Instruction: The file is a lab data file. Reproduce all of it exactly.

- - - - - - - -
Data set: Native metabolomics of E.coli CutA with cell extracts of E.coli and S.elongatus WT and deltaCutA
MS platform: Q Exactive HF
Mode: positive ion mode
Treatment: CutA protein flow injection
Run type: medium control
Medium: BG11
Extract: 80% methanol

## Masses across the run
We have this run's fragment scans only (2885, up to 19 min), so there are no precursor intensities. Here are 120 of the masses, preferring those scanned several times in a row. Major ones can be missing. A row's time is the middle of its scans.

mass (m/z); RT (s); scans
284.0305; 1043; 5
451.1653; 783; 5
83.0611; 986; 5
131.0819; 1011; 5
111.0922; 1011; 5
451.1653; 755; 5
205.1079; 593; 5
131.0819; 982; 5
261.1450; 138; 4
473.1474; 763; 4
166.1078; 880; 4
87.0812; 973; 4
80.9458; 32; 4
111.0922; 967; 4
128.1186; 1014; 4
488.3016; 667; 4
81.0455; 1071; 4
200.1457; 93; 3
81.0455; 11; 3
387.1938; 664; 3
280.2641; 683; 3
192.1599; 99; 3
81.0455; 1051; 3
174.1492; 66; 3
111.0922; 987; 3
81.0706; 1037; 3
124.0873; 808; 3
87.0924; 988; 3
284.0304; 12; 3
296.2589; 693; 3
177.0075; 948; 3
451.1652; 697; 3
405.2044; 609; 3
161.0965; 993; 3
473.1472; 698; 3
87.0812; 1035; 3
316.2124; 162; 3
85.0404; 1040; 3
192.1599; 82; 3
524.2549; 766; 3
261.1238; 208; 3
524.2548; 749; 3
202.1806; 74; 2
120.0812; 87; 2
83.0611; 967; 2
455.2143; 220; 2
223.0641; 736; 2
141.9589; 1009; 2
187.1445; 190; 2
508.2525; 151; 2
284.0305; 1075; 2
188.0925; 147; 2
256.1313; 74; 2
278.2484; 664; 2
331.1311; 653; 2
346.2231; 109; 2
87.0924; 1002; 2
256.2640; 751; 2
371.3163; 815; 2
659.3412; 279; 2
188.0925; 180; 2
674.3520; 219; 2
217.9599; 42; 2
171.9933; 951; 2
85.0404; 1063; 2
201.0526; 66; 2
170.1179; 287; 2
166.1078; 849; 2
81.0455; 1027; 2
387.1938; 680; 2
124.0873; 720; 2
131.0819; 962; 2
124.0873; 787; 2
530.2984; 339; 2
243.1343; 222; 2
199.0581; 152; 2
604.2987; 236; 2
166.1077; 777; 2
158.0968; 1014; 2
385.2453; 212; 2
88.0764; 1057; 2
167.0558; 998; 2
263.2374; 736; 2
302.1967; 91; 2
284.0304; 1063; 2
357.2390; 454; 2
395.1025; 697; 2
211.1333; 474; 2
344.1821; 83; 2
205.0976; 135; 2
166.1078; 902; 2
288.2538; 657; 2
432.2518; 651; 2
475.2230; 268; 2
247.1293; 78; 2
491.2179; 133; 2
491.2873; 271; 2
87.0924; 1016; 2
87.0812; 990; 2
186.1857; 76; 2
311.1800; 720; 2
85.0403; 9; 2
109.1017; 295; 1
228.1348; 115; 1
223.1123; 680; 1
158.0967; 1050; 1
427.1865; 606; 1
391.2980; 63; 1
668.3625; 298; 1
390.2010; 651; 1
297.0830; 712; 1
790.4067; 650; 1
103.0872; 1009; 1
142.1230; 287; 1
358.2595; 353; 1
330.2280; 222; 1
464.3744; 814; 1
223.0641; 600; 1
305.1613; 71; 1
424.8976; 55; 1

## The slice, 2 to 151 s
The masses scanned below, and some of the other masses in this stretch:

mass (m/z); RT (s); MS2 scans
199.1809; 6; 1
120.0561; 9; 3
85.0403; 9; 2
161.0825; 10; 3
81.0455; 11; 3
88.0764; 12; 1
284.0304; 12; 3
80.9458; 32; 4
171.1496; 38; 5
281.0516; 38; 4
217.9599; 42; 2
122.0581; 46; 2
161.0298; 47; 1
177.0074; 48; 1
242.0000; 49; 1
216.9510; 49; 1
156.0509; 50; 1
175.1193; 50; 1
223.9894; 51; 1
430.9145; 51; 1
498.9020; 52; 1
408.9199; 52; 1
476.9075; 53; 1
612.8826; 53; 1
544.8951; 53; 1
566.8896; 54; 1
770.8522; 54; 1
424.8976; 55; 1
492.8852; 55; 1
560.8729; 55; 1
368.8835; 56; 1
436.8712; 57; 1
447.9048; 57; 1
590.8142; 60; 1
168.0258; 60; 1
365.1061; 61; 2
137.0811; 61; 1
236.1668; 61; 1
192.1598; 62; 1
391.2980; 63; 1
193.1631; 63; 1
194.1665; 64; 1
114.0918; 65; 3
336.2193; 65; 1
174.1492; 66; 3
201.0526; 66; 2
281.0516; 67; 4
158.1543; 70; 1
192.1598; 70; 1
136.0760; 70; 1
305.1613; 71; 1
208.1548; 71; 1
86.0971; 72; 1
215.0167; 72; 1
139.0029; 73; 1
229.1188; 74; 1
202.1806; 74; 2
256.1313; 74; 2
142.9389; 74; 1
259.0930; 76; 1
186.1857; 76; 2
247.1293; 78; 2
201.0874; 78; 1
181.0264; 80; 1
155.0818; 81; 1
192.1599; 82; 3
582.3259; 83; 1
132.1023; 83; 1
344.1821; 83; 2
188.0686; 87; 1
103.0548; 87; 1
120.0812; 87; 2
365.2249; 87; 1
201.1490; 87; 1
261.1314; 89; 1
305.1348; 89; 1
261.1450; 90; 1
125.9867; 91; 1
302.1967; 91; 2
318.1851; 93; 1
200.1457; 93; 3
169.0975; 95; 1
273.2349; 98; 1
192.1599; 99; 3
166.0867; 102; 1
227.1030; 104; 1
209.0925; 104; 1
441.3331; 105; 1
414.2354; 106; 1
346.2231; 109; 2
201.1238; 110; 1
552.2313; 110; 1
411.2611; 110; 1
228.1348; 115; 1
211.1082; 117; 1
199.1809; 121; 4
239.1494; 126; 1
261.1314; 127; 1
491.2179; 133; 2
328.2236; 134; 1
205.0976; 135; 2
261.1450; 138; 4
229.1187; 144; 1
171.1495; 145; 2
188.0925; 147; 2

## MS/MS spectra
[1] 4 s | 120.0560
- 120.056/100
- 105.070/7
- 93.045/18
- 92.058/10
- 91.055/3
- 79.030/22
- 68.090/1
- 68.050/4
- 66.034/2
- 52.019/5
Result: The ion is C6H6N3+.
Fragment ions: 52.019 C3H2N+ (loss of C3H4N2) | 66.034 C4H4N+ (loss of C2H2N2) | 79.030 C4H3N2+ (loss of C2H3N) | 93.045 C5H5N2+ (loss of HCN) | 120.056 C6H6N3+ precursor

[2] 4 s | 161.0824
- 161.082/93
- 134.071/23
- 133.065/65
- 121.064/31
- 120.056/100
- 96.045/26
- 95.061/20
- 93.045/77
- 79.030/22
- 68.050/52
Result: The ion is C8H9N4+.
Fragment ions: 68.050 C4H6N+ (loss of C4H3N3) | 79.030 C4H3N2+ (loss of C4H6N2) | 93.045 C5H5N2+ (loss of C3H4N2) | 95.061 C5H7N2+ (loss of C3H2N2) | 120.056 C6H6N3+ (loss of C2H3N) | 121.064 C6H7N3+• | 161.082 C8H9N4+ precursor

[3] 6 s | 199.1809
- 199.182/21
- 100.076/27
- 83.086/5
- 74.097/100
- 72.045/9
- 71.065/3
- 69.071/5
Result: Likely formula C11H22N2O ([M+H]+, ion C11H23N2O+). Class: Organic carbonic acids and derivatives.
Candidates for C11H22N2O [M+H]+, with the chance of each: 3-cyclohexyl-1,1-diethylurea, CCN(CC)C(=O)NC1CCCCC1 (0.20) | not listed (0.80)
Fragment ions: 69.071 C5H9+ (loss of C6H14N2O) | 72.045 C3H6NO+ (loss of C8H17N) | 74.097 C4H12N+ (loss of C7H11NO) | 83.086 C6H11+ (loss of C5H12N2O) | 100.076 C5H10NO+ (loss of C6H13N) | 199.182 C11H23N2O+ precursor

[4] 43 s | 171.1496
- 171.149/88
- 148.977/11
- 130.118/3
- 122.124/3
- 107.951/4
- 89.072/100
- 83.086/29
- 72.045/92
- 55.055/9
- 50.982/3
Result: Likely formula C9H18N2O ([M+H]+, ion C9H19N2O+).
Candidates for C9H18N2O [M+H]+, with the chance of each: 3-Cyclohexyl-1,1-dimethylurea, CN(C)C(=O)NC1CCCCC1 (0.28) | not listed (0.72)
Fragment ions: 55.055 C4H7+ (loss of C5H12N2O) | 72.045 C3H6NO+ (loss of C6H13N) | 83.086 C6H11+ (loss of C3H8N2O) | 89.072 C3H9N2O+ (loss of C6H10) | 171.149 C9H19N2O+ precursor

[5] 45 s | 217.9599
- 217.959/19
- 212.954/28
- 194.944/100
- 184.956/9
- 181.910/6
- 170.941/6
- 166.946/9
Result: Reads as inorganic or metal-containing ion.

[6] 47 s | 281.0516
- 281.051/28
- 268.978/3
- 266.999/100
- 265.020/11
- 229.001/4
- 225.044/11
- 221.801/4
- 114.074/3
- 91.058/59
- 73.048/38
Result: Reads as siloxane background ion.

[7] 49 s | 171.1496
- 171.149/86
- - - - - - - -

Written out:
Data set: Native metabolomics of E.coli CutA with cell extracts of E.coli and S.elongatus WT and deltaCutA
MS platform: Q Exactive HF
Mode: positive ion mode
Treatment: CutA protein flow injection
Run type: medium control
Medium: BG11
Extract: 80% methanol

## Masses across the run
We have this run's fragment scans only (2885, up to 19 min), so there are no precursor intensities. Here are 120 of the masses, preferring those scanned several times in a row. Major ones can be missing. A row's time is the middle of its scans.

mass (m/z); RT (s); scans
284.0305; 1043; 5
451.1653; 783; 5
83.0611; 986; 5
131.0819; 1011; 5
111.0922; 1011; 5
451.1653; 755; 5
205.1079; 593; 5
131.0819; 982; 5
261.1450; 138; 4
473.1474; 763; 4
166.1078; 880; 4
87.0812; 973; 4
80.9458; 32; 4
111.0922; 967; 4
128.1186; 1014; 4
488.3016; 667; 4
81.0455; 1071; 4
200.1457; 93; 3
81.0455; 11; 3
387.1938; 664; 3
280.2641; 683; 3
192.1599; 99; 3
81.0455; 1051; 3
174.1492; 66; 3
111.0922; 987; 3
81.0706; 1037; 3
124.0873; 808; 3
87.0924; 988; 3
284.0304; 12; 3
296.2589; 693; 3
177.0075; 948; 3
451.1652; 697; 3
405.2044; 609; 3
161.0965; 993; 3
473.1472; 698; 3
87.0812; 1035; 3
316.2124; 162; 3
85.0404; 1040; 3
192.1599; 82; 3
524.2549; 766; 3
261.1238; 208; 3
524.2548; 749; 3
202.1806; 74; 2
120.0812; 87; 2
83.0611; 967; 2
455.2143; 220; 2
223.0641; 736; 2
141.9589; 1009; 2
187.1445; 190; 2
508.2525; 151; 2
284.0305; 1075; 2
188.0925; 147; 2
256.1313; 74; 2
278.2484; 664; 2
331.1311; 653; 2
346.2231; 109; 2
87.0924; 1002; 2
256.2640; 751; 2
371.3163; 815; 2
659.3412; 279; 2
188.0925; 180; 2
674.3520; 219; 2
217.9599; 42; 2
171.9933; 951; 2
85.0404; 1063; 2
201.0526; 66; 2
170.1179; 287; 2
166.1078; 849; 2
81.0455; 1027; 2
387.1938; 680; 2
124.0873; 720; 2
131.0819; 962; 2
124.0873; 787; 2
530.2984; 339; 2
243.1343; 222; 2
199.0581; 152; 2
604.2987; 236; 2
166.1077; 777; 2
158.0968; 1014; 2
385.2453; 212; 2
88.0764; 1057; 2
167.0558; 998; 2
263.2374; 736; 2
302.1967; 91; 2
284.0304; 1063; 2
357.2390; 454; 2
395.1025; 697; 2
211.1333; 474; 2
344.1821; 83; 2
205.0976; 135; 2
166.1078; 902; 2
288.2538; 657; 2
432.2518; 651; 2
475.2230; 268; 2
247.1293; 78; 2
491.2179; 133; 2
491.2873; 271; 2
87.0924; 1016; 2
87.0812; 990; 2
186.1857; 76; 2
311.1800; 720; 2
85.0403; 9; 2
109.1017; 295; 1
228.1348; 115; 1
223.1123; 680; 1
158.0967; 1050; 1
427.1865; 606; 1
391.2980; 63; 1
668.3625; 298; 1
390.2010; 651; 1
297.0830; 712; 1
790.4067; 650; 1
103.0872; 1009; 1
142.1230; 287; 1
358.2595; 353; 1
330.2280; 222; 1
464.3744; 814; 1
223.0641; 600; 1
305.1613; 71; 1
424.8976; 55; 1

## The slice, 2 to 151 s
The masses scanned below, and some of the other masses in this stretch:

mass (m/z); RT (s); MS2 scans
199.1809; 6; 1
120.0561; 9; 3
85.0403; 9; 2
161.0825; 10; 3
81.0455; 11; 3
88.0764; 12; 1
284.0304; 12; 3
80.9458; 32; 4
171.1496; 38; 5
281.0516; 38; 4
217.9599; 42; 2
122.0581; 46; 2
161.0298; 47; 1
177.0074; 48; 1
242.0000; 49; 1
216.9510; 49; 1
156.0509; 50; 1
175.1193; 50; 1
223.9894; 51; 1
430.9145; 51; 1
498.9020; 52; 1
408.9199; 52; 1
476.9075; 53; 1
612.8826; 53; 1
544.8951; 53; 1
566.8896; 54; 1
770.8522; 54; 1
424.8976; 55; 1
492.8852; 55; 1
560.8729; 55; 1
368.8835; 56; 1
436.8712; 57; 1
447.9048; 57; 1
590.8142; 60; 1
168.0258; 60; 1
365.1061; 61; 2
137.0811; 61; 1
236.1668; 61; 1
192.1598; 62; 1
391.2980; 63; 1
193.1631; 63; 1
194.1665; 64; 1
114.0918; 65; 3
336.2193; 65; 1
174.1492; 66; 3
201.0526; 66; 2
281.0516; 67; 4
158.1543; 70; 1
192.1598; 70; 1
136.0760; 70; 1
305.1613; 71; 1
208.1548; 71; 1
86.0971; 72; 1
215.0167; 72; 1
139.0029; 73; 1
229.1188; 74; 1
202.1806; 74; 2
256.1313; 74; 2
142.9389; 74; 1
259.0930; 76; 1
186.1857; 76; 2
247.1293; 78; 2
201.0874; 78; 1
181.0264; 80; 1
155.0818; 81; 1
192.1599; 82; 3
582.3259; 83; 1
132.1023; 83; 1
344.1821; 83; 2
188.0686; 87; 1
103.0548; 87; 1
120.0812; 87; 2
365.2249; 87; 1
201.1490; 87; 1
261.1314; 89; 1
305.1348; 89; 1
261.1450; 90; 1
125.9867; 91; 1
302.1967; 91; 2
318.1851; 93; 1
200.1457; 93; 3
169.0975; 95; 1
273.2349; 98; 1
192.1599; 99; 3
166.0867; 102; 1
227.1030; 104; 1
209.0925; 104; 1
441.3331; 105; 1
414.2354; 106; 1
346.2231; 109; 2
201.1238; 110; 1
552.2313; 110; 1
411.2611; 110; 1
228.1348; 115; 1
211.1082; 117; 1
199.1809; 121; 4
239.1494; 126; 1
261.1314; 127; 1
491.2179; 133; 2
328.2236; 134; 1
205.0976; 135; 2
261.1450; 138; 4
229.1187; 144; 1
171.1495; 145; 2
188.0925; 147; 2

## MS/MS spectra
[1] 4 s | 120.0560
- 120.056/100
- 105.070/7
- 93.045/18
- 92.058/10
- 91.055/3
- 79.030/22
- 68.090/1
- 68.050/4
- 66.034/2
- 52.019/5
Result: The ion is C6H6N3+.
Fragment ions: 52.019 C3H2N+ (loss of C3H4N2) | 66.034 C4H4N+ (loss of C2H2N2) | 79.030 C4H3N2+ (loss of C2H3N) | 93.045 C5H5N2+ (loss of HCN) | 120.056 C6H6N3+ precursor

[2] 4 s | 161.0824
- 161.082/93
- 134.071/23
- 133.065/65
- 121.064/31
- 120.056/100
- 96.045/26
- 95.061/20
- 93.045/77
- 79.030/22
- 68.050/52
Result: The ion is C8H9N4+.
Fragment ions: 68.050 C4H6N+ (loss of C4H3N3) | 79.030 C4H3N2+ (loss of C4H6N2) | 93.045 C5H5N2+ (loss of C3H4N2) | 95.061 C5H7N2+ (loss of C3H2N2) | 120.056 C6H6N3+ (loss of C2H3N) | 121.064 C6H7N3+• | 161.082 C8H9N4+ precursor

[3] 6 s | 199.1809
- 199.182/21
- 100.076/27
- 83.086/5
- 74.097/100
- 72.045/9
- 71.065/3
- 69.071/5
Result: Likely formula C11H22N2O ([M+H]+, ion C11H23N2O+). Class: Organic carbonic acids and derivatives.
Candidates for C11H22N2O [M+H]+, with the chance of each: 3-cyclohexyl-1,1-diethylurea, CCN(CC)C(=O)NC1CCCCC1 (0.20) | not listed (0.80)
Fragment ions: 69.071 C5H9+ (loss of C6H14N2O) | 72.045 C3H6NO+ (loss of C8H17N) | 74.097 C4H12N+ (loss of C7H11NO) | 83.086 C6H11+ (loss of C5H12N2O) | 100.076 C5H10NO+ (loss of C6H13N) | 199.182 C11H23N2O+ precursor

[4] 43 s | 171.1496
- 171.149/88
- 148.977/11
- 130.118/3
- 122.124/3
- 107.951/4
- 89.072/100
- 83.086/29
- 72.045/92
- 55.055/9
- 50.982/3
Result: Likely formula C9H18N2O ([M+H]+, ion C9H19N2O+).
Candidates for C9H18N2O [M+H]+, with the chance of each: 3-Cyclohexyl-1,1-dimethylurea, CN(C)C(=O)NC1CCCCC1 (0.28) | not listed (0.72)
Fragment ions: 55.055 C4H7+ (loss of C5H12N2O) | 72.045 C3H6NO+ (loss of C6H13N) | 83.086 C6H11+ (loss of C3H8N2O) | 89.072 C3H9N2O+ (loss of C6H10) | 171.149 C9H19N2O+ precursor

[5] 45 s | 217.9599
- 217.959/19
- 212.954/28
- 194.944/100
- 184.956/9
- 181.910/6
- 170.941/6
- 166.946/9
Result: Reads as inorganic or metal-containing ion.

[6] 47 s | 281.0516
- 281.051/28
- 268.978/3
- 266.999/100
- 265.020/11
- 229.001/4
- 225.044/11
- 221.801/4
- 114.074/3
- 91.058/59
- 73.048/38
Result: Reads as siloxane background ion.

[7] 49 s | 171.1496
- 171.149/86